Advertising sign clutter a never-ending problem

It seems like every patch of grass along Johnston Street has a little advertising sign stuck in it, soliciting customers for lawn care businesses, tax preparation, discount mattresses, cheap cell phones, nail salons and all manner of products and services.

“They are so prevalent that I think many people don’t even know they’re illegal,” City-Parish Chief Development Officer Kevin Blanchard said.

Indeed, new signs seem to pop up every day, congregating at intersections and climbing up utility poles.

One could easily count hundreds of them along Johnston Street, but they can be found throughout the city.

And if those signs are in a public right-of-way or on public property — such as a utility pole — they are almost always considered illegal under local law.

In 2008, when city-parish government was actively targeting the so-called “snipe signs,” crews with local government collected some 5,000 of the things.

That enforcement effort, city-parish officials admit, has tapered off, mainly because there are not enough staff members to go out every week to pull down the signs, and the effort to take someone to court to enforce fines for illegal signs can be cumbersome.

City-Parish Zoning Manager Jim Parker said the enforcement strategy is to educate businesses about the existing sign law.

“Our goal is to resolve the situation out of court,” Parker said.

Still, the signs keep coming.

“The city is overwhelmed as far as signs go,” said Karl Kline, a member of a community group in north Lafayette that has been battling illegal signs in that area for about three years. “It just starts to look like a flea market.”

Blanchard said a plan is coming together that would call on more-focused efforts to address illegal signs, litter and a wide range of other sometimes overlooked issues that generally fall under the category of beautification.

“It’s not just the sign thing. It’s not just the litter thing. It’s the whole package of how we present ourselves,” Blanchard said.

City-parish government is developing a so-called “comprehensive plan” to serve as a guidebook for growth and development in the coming decades.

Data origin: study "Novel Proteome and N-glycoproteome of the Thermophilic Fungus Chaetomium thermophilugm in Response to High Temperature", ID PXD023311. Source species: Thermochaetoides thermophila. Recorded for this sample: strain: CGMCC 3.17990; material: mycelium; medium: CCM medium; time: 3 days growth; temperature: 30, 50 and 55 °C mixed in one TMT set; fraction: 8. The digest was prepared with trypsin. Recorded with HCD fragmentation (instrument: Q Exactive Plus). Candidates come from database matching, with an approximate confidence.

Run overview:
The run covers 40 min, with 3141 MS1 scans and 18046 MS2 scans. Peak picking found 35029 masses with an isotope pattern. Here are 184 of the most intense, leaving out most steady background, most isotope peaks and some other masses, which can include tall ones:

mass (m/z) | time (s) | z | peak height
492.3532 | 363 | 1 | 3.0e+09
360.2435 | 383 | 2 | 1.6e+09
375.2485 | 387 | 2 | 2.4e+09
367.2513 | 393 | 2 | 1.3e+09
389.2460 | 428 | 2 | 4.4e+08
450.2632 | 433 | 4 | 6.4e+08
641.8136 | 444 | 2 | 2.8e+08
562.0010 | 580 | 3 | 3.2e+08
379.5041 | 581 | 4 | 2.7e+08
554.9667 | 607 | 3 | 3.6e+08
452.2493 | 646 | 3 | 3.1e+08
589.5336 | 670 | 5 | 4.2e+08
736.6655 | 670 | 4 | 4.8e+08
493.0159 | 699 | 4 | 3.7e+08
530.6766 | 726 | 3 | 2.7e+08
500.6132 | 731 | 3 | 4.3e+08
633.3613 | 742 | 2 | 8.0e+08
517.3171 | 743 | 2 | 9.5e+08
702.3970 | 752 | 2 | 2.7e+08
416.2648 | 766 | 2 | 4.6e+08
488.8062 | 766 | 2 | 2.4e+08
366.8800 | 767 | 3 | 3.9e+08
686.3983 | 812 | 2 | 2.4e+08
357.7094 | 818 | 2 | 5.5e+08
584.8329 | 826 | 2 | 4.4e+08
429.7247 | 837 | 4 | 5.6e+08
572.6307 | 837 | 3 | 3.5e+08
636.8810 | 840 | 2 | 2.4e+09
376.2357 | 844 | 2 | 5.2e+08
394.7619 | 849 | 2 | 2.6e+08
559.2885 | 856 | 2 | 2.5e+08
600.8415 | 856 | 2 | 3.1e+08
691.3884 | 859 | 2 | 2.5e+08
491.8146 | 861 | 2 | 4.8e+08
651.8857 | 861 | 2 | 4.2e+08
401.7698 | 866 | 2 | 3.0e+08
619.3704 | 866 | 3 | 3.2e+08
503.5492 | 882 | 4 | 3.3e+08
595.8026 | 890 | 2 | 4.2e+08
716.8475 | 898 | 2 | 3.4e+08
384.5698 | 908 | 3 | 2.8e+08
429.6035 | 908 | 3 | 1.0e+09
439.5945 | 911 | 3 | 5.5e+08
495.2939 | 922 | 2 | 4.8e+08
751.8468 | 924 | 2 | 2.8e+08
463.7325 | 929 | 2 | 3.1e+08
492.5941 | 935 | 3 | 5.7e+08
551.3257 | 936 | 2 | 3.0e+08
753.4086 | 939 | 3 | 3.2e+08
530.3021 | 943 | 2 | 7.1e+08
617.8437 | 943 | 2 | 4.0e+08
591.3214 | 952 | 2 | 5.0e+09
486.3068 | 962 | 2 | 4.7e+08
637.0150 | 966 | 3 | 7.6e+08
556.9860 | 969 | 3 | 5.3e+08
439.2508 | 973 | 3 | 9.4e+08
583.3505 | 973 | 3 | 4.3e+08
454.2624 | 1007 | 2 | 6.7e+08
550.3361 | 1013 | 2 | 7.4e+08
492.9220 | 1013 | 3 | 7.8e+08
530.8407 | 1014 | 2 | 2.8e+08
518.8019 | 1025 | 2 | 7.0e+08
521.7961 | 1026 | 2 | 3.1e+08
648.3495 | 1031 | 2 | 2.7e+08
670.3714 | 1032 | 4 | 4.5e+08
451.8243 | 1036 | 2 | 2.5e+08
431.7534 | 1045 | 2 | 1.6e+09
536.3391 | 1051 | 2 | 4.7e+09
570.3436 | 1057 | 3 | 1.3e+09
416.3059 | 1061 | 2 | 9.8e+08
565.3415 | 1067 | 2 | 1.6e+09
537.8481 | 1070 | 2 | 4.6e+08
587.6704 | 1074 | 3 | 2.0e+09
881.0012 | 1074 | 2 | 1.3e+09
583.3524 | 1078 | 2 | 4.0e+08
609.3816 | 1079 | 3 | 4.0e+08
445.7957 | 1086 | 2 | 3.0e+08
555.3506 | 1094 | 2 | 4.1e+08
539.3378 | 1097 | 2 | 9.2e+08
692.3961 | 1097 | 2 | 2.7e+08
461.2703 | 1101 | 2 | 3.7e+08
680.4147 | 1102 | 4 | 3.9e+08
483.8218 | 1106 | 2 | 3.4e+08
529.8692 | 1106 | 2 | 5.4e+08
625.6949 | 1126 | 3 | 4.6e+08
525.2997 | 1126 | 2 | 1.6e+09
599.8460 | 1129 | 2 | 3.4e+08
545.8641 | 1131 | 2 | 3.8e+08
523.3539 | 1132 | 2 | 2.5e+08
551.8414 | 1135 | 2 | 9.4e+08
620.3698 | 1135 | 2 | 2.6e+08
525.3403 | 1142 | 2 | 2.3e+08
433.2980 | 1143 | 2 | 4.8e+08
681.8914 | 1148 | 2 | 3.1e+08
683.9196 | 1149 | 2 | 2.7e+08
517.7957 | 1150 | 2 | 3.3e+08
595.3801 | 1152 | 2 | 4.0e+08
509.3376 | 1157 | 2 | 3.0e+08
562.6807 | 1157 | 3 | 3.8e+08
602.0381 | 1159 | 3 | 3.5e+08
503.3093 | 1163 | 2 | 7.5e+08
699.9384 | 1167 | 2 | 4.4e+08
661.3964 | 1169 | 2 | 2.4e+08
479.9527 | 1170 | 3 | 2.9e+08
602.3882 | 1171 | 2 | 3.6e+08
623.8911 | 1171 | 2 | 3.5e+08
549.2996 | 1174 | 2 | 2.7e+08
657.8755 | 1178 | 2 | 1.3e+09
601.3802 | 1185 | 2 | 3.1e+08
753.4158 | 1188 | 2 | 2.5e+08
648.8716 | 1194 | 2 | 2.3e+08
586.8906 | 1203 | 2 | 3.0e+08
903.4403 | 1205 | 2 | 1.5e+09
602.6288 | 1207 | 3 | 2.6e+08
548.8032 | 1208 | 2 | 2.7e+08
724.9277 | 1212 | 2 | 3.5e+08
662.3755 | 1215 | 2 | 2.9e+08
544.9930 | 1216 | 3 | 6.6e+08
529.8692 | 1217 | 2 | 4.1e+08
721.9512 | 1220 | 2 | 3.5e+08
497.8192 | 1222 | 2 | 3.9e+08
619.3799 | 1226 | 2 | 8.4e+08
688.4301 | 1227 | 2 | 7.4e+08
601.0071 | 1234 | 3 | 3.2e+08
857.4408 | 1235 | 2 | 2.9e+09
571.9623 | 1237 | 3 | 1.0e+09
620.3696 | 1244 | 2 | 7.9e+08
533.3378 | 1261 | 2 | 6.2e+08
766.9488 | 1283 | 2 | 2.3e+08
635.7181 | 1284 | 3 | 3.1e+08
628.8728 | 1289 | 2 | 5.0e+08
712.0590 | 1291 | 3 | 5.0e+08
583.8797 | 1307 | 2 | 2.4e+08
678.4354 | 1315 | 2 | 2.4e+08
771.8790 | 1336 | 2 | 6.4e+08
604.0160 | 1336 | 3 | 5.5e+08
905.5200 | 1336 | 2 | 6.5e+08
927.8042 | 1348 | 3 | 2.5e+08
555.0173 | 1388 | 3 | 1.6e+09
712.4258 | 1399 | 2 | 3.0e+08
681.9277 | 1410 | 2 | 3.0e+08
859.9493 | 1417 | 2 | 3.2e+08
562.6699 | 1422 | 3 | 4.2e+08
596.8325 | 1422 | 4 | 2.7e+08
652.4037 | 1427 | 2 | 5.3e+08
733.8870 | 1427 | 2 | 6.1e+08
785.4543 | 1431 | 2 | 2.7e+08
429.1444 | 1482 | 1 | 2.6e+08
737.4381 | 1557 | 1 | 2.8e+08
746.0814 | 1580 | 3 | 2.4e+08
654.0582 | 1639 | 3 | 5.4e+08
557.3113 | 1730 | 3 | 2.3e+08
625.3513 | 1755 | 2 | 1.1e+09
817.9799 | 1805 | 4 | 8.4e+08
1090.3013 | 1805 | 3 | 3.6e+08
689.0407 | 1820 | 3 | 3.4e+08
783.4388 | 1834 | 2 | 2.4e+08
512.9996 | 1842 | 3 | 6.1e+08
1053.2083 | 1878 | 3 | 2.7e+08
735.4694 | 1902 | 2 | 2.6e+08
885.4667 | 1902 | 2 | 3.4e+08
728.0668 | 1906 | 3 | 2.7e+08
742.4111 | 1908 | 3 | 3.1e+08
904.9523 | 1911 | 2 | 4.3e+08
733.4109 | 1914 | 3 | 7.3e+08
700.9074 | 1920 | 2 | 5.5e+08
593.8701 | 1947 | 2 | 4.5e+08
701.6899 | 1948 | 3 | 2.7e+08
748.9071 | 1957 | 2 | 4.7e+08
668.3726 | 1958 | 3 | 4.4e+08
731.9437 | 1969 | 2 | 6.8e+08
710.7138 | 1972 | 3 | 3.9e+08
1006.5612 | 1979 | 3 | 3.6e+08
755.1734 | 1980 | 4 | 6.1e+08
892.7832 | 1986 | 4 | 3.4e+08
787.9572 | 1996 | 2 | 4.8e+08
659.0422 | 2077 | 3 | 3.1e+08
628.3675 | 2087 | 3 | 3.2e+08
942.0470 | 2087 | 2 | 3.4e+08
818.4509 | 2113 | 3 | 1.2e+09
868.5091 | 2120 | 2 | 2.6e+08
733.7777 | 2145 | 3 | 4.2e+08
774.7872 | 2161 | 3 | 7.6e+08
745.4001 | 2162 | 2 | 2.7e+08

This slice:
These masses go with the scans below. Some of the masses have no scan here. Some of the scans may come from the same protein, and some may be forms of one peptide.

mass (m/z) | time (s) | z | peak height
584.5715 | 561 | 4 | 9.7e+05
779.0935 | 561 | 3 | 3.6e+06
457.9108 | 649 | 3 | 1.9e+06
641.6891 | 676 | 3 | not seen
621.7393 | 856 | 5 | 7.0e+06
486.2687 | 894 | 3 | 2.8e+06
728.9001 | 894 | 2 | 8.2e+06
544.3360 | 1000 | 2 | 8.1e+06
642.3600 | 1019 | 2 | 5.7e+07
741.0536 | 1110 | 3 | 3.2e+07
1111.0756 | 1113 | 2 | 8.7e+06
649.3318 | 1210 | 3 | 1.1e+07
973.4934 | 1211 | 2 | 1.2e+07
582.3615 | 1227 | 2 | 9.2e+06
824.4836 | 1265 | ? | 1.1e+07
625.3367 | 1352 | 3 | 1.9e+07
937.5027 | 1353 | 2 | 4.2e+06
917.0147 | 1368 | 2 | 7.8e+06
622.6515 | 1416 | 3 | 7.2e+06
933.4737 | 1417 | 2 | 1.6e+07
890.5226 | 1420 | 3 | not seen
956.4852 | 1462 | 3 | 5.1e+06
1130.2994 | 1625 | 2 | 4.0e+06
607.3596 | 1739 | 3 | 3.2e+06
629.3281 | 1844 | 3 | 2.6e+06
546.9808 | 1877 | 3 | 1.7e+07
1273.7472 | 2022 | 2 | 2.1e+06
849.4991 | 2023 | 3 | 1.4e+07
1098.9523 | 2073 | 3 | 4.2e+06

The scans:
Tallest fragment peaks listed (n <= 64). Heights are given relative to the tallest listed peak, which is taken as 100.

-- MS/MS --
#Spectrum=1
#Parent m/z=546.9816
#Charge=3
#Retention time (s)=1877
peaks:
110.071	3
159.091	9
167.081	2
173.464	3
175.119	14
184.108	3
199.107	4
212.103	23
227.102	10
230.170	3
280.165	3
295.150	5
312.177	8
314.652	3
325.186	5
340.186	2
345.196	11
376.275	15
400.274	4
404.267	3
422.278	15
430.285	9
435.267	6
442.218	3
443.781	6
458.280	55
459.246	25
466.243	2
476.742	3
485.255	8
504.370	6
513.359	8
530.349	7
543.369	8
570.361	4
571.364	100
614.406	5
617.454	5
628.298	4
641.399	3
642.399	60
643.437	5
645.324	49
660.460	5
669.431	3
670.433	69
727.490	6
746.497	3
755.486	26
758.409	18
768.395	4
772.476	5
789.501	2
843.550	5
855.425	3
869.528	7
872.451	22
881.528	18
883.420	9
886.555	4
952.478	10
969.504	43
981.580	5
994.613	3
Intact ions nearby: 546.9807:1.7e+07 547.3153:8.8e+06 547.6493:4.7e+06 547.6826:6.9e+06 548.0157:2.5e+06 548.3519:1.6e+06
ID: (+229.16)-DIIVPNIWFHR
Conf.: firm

Blanchard said litter and illegal signs were central issues that emerged in community forums held for input on that plan.

While cleaning up the city might be seen simply as an aesthetic endeavour, he said, it could have a real effect on the local economy, because tourists and business owners seeking to relocate here notice the trash and clutter.

“I think because we see it every day, we’ve gotten used to it, but it’s a big problem,” Blanchard said.

He said the goal is to bring together community groups, business leaders, the Lafayette Convention and Visitors Commission, L afayette Economic Development Authority and others to figure out how best to tackle the issue and what resources might be available, both public and private.

They have their work cut out for them.

Kline, who is part of the Northeast Gateway Coterie community group, said he and others have had some success in keeping the sign problem in check in the area of north Lafayette along Gloria Switch Road, Louisiana Avenue and Moss Street, but only after three years of constant vigilance, including meeting with business owners and patrol ling to remove offending signs.

Kline said some business owners are defensive when approached, and some have tried to adapt and figure out ways to keep their signs safe.

When the community group began yanking signs f rom utility poles, companies moved them higher, using a ladder to raise the sign out of reach , then securing it with large bolts, Kline said.

He said a garden rake or hoe can usually pick the signs off.

David Begneaud, part of another small g roup in Lafayette that has taken up the sign issue, also has n oticed the trend of signs moving higher and higher up utility poles.

“When do they do it? When does somebody go out with a ladder and go 12 feet up a pole?” he wondered.

Begneaud b lames the sign problem in part on a lack of awareness about the local sign law and in part on a feeling among business owners that “everybody else is doing it.”

Begneaud said his group has removed thousands of signs.

Sometimes it seems the numbers are dropping off, he said, but then a seasonal wave hits — tax preparation, summer camps, lawn care.

What ’s worse, he said, is that many of the businesses never both er to return to pick up the temporary signs.

“You find just as many lying on the ground or lying in the bushes as you do standing up,” Begneaud said.

Blanchard said he expects to have some plan of attack before the end of the year with the details to be worked out in the coming months.

Some aspects of it , such as dedicating staff to the issue or beefing up enforcement , might need council action, but he said much could probably be accomplished by improving awareness and getting the business community more involved.

“I don’t want to assume that what we need is more money and more people,” Blanchard said.